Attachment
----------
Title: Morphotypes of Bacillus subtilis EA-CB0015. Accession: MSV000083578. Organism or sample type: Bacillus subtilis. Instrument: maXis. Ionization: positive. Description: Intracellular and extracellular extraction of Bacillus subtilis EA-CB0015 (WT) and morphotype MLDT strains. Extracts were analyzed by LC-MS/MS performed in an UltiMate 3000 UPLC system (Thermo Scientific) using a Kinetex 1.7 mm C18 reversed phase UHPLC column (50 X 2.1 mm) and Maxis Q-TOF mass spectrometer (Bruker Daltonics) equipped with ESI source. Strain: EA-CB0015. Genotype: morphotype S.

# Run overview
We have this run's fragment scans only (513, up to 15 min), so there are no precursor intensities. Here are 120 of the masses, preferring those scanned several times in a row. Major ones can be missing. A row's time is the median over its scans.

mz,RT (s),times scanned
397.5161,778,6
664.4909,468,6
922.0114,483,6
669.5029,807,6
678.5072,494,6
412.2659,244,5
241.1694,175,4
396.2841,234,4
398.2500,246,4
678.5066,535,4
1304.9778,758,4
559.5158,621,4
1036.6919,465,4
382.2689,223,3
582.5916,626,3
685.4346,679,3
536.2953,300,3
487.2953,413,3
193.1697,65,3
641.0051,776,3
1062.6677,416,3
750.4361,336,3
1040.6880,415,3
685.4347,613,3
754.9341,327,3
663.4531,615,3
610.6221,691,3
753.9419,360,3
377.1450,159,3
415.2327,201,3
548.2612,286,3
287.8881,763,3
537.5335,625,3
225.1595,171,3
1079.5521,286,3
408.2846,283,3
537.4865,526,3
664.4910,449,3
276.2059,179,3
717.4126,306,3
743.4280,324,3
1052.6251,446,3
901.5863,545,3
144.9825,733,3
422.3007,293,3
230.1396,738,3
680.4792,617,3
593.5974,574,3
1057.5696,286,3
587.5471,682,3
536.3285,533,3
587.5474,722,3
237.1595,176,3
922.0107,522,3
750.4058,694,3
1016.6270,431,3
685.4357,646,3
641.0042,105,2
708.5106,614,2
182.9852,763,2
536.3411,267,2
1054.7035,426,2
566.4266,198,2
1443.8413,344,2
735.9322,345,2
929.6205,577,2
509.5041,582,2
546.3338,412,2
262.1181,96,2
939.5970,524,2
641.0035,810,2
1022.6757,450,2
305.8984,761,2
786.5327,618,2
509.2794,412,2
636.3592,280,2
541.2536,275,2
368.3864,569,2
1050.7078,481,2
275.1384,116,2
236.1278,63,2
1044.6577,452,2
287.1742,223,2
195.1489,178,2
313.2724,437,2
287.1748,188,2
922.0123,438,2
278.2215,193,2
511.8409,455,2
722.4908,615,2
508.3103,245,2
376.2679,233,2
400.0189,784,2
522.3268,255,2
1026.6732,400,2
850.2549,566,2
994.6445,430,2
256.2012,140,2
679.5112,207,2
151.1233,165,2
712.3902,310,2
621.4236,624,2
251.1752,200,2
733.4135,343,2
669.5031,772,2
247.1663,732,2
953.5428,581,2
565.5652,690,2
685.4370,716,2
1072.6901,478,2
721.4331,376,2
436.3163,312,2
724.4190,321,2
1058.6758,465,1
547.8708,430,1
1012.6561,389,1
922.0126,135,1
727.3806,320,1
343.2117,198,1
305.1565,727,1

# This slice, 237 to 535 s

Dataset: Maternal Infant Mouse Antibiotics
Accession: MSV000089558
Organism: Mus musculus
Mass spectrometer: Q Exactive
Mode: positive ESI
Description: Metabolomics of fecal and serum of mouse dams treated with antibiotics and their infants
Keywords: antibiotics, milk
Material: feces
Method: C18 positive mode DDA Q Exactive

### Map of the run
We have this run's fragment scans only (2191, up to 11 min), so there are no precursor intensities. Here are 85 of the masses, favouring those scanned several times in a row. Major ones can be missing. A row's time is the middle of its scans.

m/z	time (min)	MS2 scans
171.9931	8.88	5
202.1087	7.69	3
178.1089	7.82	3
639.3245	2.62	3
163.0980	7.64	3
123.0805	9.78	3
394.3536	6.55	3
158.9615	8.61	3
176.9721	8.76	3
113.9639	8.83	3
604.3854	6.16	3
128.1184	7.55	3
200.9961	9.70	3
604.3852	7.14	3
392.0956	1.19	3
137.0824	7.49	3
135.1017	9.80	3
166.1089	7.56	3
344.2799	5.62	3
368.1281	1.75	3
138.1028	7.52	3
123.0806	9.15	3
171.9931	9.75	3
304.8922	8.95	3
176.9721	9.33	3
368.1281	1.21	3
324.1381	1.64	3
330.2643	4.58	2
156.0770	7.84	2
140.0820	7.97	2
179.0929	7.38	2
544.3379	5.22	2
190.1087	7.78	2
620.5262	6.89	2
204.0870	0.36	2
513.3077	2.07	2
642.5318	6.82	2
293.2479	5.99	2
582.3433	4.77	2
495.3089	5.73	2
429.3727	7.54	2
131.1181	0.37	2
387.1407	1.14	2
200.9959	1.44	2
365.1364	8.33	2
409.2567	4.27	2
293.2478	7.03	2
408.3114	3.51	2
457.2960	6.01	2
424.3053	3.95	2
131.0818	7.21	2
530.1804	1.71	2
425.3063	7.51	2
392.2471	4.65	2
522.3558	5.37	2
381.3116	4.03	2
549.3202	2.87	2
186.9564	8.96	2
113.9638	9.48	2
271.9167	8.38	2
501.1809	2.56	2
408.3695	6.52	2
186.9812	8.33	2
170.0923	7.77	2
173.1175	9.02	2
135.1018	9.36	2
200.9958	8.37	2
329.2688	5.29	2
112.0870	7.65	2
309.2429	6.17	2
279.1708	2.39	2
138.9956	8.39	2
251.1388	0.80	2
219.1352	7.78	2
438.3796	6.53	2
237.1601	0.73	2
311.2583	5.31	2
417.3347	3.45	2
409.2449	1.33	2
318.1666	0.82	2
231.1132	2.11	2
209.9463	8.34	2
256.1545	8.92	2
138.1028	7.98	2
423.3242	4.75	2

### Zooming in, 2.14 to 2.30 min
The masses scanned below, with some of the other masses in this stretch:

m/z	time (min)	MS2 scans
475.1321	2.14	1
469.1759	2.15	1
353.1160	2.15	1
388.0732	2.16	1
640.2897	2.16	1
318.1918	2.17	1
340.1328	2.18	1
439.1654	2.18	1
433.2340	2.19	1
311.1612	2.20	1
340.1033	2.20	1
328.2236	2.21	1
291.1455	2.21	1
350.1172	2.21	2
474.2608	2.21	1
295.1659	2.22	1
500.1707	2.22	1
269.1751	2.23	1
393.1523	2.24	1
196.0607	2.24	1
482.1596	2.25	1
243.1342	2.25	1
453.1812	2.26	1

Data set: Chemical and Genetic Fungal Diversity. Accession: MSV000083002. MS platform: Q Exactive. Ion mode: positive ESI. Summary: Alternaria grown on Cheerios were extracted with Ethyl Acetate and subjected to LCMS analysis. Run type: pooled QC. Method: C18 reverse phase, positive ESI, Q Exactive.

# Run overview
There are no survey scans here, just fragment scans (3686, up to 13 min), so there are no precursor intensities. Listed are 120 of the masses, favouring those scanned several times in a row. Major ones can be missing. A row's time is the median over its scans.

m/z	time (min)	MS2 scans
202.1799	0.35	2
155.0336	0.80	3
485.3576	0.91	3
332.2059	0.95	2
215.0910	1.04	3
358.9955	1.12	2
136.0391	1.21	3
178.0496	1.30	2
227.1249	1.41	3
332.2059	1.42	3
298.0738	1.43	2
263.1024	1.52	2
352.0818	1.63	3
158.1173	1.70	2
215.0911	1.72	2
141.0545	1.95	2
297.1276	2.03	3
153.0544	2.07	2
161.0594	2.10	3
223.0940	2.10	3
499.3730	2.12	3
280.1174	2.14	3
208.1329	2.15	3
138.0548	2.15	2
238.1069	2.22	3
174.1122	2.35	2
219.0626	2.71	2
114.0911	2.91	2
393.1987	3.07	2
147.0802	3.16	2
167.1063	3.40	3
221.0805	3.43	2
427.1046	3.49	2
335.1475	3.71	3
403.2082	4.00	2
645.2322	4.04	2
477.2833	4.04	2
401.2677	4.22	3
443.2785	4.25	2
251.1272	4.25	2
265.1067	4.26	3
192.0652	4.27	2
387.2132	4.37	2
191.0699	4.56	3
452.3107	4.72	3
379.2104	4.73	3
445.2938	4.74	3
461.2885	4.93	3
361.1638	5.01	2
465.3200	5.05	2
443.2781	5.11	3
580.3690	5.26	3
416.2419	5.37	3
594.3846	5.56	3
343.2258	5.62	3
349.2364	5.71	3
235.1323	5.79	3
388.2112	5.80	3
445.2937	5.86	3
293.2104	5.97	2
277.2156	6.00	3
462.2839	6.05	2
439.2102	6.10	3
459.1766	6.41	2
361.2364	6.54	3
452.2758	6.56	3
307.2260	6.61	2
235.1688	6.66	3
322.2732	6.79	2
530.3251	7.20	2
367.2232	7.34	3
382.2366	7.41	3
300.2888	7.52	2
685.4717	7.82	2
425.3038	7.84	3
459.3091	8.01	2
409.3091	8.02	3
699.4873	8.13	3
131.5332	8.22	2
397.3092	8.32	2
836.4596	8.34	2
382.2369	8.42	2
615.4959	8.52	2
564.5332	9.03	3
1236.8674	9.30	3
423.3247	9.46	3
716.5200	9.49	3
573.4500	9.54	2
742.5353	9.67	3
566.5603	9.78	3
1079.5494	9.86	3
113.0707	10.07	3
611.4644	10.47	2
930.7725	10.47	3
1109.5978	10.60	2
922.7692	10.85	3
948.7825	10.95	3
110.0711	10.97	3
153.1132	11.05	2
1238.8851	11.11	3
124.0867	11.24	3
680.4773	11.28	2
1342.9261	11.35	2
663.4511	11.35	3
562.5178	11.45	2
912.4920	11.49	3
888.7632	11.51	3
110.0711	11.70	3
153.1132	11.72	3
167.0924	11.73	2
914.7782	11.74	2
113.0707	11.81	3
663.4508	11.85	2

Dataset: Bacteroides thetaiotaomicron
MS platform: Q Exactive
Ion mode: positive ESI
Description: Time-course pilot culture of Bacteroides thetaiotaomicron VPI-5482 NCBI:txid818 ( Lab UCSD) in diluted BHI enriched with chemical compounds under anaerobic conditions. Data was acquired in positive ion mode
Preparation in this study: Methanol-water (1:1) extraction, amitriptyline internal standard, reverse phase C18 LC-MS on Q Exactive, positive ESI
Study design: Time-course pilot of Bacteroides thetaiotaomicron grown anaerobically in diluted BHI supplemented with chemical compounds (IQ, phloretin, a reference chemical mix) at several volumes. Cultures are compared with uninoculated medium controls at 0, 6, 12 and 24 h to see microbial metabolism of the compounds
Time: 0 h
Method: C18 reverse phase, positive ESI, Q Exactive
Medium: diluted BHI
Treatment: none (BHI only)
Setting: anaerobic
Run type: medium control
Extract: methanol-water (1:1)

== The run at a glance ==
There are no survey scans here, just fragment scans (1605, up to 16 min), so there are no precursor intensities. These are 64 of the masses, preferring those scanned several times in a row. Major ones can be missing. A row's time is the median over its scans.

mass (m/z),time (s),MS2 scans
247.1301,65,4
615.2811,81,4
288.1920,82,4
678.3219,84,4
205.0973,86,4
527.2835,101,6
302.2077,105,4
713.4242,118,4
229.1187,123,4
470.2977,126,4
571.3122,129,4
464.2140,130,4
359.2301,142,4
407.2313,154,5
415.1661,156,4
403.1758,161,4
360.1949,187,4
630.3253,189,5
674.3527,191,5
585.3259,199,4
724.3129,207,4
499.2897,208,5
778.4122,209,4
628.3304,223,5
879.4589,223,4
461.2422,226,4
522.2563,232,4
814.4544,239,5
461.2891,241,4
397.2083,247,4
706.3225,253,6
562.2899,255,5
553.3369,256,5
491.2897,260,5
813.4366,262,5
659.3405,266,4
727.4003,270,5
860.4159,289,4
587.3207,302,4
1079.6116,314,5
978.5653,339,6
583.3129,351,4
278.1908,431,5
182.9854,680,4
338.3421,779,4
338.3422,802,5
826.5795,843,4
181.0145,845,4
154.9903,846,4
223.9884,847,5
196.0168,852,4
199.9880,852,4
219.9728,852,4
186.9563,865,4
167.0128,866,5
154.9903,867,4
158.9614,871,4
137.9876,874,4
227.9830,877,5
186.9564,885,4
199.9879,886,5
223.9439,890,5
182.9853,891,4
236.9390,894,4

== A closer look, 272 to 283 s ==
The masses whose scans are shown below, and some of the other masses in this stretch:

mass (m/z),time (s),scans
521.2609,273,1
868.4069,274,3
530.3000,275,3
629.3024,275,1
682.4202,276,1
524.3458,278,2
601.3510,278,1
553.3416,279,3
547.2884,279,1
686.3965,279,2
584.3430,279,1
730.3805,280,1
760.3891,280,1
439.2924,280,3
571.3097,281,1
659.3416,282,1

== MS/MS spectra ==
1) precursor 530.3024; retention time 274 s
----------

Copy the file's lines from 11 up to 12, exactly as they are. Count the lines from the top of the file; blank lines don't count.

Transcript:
241.1694,175,4
396.2841,234,4